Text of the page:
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Judiciary consider falsified evidence to be ok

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Published on: December 6, 2014

Just when I thought the HMCTS and the Judiciary could not sink any lower in their handling of this case. http://r-force.org/blog/?p=224 I receive a response from Judge NP Sellar.

 

Basically due to the fact that;

  • my submission (Statement) was altered/falsified whilst in the care of the HMCTS/Department of work and pensions.
  • I was not notified of the Directions of the Regional/District Judge, in contravention of Article 6, 3(b) of the ECHR.
  • I was not given a copy of the Regional/District Judges Directions by the clerk to the tribunal (when requested)
  • I was not informed by the Clerk to the Tribunal that Judge BT Chataway had chosen to overrule (without precedent) the Directions of the more Senior Regional/District Judge and downgrade the case to a Regulation 22 time out.
  • That despite being challenged by the appellant, Judge BT chataway used the aforementioned altered/falsified statement (submission) as if it was factual, as the fundamental basis of finding in favour of the Department of Work and pensions. (Without said falsified evidence the Tribunal would have had no choice but to find in favour of the appellant as the Regulation 22 decision would have been voided by Regulation 25)

 

Setting Aside a Decision; Rule 37 of the Tribunal procedure (First-Tier Tribunal) (Social Entitlement Chamber) Rules 2008 (Law as from 2009)

37.—(1) The Tribunal may set aside a decision which disposes of proceedings, or part of such a
decision, and re-make the decision, or the relevant part of it, if—
(a) the Tribunal considers that it is in the interests of justice to do so; and
(b) one or more of the conditions in paragraph (2) are satisfied.
(2) The conditions are—
(a) a document relating to the proceedings was not sent to, or was not received at an
appropriate time by, a party or a party’s representative;
(b) a document relating to the proceedings was not sent to the Tribunal at an appropriate
time;
(c) a party, or a party’s representative, was not present at a hearing related to the
proceedings; or
(d) there has been some other procedural irregularity in the proceedings.
(3) A party applying for a decision, or part of a decision, to be set aside under paragraph (1)
must make a written application to the Tribunal so that it is received no later than 1 month after
the date on which the Tribunal sent notice of the decision to the party.

Judge NP Seller,

“decline to set aside the decision as none of the above circumstance are satisfied.”

I kid you not, the Judge considering the application to set aside the earlier decision, genuinely put that response in writing.

When 37 (d) of said Rules clearly state. ‘there has been some other procedural irregularity in the proceedings’.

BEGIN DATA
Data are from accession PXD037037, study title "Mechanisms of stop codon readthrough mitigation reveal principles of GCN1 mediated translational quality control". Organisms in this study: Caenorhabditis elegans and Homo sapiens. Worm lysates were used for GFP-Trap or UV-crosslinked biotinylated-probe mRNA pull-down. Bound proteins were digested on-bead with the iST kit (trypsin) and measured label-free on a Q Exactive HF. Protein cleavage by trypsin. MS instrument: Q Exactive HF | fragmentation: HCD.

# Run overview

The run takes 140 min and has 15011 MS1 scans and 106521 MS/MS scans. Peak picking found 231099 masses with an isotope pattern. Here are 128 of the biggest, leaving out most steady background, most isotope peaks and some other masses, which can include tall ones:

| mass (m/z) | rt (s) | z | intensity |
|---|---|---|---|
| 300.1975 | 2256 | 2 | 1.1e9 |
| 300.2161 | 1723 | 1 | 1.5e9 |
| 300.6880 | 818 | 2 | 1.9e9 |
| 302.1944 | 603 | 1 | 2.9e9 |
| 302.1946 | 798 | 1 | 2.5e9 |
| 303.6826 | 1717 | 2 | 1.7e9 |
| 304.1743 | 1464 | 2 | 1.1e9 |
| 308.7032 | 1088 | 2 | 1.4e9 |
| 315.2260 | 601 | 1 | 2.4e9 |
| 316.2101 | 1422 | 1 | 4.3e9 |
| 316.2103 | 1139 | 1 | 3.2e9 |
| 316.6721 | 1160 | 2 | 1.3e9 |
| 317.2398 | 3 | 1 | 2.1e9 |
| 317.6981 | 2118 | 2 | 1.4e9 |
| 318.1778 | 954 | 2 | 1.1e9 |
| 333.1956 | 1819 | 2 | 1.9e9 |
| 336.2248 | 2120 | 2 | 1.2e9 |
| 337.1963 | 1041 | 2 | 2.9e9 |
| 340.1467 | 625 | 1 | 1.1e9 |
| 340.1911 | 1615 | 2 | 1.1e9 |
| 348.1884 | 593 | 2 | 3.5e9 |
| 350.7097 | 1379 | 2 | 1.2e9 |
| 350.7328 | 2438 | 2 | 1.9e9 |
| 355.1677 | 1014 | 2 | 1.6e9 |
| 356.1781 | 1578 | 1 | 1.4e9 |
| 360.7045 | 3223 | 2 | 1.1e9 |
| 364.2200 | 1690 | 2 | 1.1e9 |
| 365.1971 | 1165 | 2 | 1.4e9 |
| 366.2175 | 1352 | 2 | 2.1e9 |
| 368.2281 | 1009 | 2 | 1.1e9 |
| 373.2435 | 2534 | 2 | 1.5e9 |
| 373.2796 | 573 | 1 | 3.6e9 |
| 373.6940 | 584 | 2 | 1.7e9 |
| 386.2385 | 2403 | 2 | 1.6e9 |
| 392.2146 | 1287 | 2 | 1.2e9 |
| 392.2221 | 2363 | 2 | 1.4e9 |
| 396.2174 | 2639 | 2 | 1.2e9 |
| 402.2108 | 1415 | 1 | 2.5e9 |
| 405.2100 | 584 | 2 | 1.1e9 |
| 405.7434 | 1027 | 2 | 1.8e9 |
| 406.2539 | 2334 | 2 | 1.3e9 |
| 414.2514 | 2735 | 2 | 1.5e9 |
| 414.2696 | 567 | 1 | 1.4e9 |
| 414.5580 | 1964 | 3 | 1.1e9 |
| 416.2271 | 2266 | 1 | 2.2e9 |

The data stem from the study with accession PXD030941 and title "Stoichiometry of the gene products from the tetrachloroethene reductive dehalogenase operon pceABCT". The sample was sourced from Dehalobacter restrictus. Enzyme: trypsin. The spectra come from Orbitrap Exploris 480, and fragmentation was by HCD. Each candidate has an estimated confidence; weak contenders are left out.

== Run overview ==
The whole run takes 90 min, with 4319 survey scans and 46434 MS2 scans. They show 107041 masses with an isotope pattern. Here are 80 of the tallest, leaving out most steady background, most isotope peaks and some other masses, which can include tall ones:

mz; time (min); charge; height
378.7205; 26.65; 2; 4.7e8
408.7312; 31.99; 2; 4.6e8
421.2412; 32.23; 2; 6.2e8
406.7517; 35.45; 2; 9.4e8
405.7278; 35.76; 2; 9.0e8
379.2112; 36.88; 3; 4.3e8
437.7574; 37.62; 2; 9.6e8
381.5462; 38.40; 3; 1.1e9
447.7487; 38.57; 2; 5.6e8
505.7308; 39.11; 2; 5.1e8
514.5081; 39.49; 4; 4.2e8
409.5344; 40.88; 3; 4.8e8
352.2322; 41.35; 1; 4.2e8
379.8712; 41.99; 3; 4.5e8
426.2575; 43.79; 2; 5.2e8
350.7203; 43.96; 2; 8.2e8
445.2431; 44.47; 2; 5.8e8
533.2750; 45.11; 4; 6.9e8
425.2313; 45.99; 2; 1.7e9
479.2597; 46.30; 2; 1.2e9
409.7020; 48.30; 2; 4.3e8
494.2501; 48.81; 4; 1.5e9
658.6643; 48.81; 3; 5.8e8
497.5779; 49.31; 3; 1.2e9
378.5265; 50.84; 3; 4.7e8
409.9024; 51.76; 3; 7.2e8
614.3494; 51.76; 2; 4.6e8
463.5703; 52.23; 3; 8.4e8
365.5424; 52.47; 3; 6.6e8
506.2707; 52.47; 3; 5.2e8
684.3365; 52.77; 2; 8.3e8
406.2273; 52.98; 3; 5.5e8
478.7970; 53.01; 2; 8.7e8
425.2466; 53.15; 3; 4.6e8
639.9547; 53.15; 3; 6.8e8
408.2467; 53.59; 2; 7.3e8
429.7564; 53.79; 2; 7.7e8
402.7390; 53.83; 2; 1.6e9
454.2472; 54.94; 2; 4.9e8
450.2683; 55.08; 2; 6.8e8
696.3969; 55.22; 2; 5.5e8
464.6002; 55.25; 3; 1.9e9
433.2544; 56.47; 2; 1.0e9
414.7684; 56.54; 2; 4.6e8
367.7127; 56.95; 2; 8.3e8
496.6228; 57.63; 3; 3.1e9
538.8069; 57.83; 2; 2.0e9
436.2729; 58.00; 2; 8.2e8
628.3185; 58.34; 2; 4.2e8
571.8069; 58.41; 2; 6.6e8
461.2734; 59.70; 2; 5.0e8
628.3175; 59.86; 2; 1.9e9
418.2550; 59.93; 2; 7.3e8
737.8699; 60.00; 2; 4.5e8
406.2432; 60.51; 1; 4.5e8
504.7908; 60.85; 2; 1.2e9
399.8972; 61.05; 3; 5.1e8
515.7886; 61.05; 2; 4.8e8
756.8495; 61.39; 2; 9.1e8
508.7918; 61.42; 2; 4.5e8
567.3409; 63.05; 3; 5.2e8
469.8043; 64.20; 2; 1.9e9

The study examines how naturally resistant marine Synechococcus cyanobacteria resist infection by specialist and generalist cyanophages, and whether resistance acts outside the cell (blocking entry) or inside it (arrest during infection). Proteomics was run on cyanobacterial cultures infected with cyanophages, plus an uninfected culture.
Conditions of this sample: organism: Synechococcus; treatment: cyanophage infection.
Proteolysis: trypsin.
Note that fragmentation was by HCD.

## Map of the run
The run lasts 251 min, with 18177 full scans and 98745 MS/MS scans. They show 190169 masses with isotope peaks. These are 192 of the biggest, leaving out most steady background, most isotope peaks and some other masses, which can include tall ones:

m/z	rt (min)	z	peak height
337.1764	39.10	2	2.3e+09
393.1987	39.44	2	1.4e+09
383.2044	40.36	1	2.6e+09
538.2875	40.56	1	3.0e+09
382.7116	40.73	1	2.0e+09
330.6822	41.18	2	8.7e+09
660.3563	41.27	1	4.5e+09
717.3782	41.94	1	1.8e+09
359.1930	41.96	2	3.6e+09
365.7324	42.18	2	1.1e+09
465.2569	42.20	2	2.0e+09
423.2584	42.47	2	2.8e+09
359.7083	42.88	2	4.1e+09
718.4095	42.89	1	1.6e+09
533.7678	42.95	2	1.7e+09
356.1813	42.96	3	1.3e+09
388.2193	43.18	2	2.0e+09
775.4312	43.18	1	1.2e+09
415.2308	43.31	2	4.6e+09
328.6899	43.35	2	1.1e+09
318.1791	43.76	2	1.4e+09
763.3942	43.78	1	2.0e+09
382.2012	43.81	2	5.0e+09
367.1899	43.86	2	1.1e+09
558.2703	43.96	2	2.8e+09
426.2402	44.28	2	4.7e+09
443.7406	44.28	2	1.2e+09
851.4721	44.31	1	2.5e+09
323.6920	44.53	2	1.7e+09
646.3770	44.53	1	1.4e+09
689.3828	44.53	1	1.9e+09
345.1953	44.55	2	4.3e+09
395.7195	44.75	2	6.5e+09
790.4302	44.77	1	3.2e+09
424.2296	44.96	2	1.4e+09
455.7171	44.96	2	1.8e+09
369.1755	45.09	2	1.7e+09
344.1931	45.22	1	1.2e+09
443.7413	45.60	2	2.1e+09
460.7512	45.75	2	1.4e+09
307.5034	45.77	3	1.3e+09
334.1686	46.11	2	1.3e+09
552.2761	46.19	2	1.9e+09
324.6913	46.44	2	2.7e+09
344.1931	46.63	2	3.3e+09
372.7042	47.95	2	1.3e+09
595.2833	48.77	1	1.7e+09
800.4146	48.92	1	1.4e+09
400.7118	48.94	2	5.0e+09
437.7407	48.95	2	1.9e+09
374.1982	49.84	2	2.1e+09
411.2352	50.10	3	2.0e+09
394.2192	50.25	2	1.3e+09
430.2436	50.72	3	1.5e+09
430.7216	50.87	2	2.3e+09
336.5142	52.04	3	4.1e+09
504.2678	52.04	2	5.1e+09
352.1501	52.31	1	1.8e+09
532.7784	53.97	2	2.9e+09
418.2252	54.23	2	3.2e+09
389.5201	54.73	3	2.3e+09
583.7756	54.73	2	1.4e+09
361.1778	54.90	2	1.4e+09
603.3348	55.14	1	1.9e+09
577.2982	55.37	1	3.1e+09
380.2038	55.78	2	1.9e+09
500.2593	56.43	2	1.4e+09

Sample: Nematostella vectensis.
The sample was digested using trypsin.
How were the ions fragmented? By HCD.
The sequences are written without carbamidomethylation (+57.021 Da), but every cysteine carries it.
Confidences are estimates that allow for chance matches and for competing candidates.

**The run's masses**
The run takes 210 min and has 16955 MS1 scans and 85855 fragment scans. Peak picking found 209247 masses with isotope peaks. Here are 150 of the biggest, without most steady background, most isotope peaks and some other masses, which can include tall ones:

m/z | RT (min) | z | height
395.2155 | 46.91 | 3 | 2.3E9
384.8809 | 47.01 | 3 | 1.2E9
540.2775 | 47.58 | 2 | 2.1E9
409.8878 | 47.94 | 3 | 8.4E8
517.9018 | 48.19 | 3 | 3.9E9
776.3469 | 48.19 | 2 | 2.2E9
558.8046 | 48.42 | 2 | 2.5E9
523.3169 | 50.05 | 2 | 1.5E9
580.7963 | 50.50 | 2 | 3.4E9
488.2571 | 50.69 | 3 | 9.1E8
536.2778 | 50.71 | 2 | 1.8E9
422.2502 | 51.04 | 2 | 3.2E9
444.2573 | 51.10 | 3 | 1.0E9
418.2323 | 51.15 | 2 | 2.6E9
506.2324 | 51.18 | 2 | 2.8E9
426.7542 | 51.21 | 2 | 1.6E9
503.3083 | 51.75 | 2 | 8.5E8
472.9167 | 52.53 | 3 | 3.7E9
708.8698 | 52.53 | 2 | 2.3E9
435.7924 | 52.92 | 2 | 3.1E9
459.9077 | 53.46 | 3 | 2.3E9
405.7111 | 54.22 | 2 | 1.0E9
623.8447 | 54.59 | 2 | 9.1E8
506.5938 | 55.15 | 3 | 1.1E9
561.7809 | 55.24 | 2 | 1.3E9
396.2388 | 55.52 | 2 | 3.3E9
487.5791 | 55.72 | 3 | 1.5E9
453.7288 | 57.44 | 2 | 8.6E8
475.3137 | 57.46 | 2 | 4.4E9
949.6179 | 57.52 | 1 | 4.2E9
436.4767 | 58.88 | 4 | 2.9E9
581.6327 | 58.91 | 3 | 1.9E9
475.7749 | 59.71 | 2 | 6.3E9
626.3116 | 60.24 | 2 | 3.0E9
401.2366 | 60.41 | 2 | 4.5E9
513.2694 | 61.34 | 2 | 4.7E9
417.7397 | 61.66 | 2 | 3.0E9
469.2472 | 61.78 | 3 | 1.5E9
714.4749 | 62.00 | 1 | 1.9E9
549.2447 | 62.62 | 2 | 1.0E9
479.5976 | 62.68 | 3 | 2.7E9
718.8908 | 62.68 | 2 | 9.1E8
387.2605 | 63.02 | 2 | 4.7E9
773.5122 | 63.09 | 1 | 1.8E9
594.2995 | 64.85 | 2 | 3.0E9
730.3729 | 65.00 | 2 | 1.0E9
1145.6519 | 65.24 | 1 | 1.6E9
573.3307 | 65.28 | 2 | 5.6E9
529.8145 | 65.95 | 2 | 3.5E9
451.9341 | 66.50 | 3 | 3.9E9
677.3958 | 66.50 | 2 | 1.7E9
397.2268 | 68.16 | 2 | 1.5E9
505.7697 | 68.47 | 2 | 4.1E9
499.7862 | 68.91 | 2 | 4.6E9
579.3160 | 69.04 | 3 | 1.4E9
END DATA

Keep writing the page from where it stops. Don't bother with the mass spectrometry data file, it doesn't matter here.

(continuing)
One would assume the use of evidence that is known to be falsified/Altered and refusing to admit evidence that proves on the balance of probability (‘proves beyond doubt’, as referred to in other types of proceedings) that said evidence is false. May well be an irregularity. Especially given that the Social Security Acts still uses the outdated term of Complying to  Natural Justice (Natural justice is a concept that has been around in the law for a long time. At its most simple, it could be described as the duty of judicial and administrative officials to act fairly).

It would be hard for any judge to state that they are acting with impartiality and fairly, when they use falsified evidence (without making a finding that is factual/non factual). As if it is factual, then go on to use that as the basis of their entire findings.

Common sense states, that this was a procedural irregularity (defined in Rule 37 (d) )as the Tribunal must stay within the remit of the Social Security Acts, which are themselves bound by Natural Justice. If declaration 6 on page 18 of the ESA50 questionnaire is redacted (As it in this case). Then there is no part of the Social Security or Welfare Reform Acts that allow the use of falsified evidence in a decision making process.

So why did Judge NP Sellar, think otherwise?

Judge NP Sellar goes on to say;

“Specifically Mr Taggart attended the hearing and the tribunal had all the relevant document before it”

As to if I attended or not is a 37 (c) matter not an irregularity matter (Not quite sure why the Judge chose to pad out his response in this manner? as it is superfluous to the argument)

“The has been no procedural irregularity – although Mr Taggart makes reference to the Directions of the Regional Tribunal Judge these are in the bundle but in any event simply direct the re-listing of the appeal”

This is where Judge NP Sellar, seems to misunderstand the entire application before him.

a) The Directions where not supplied to the appellant until some months after the proceedings. In breach of Judicial Rules, as well as preventing the appellant from being able to formulate a defence, in breach of Article 6, 3(b) ECHR.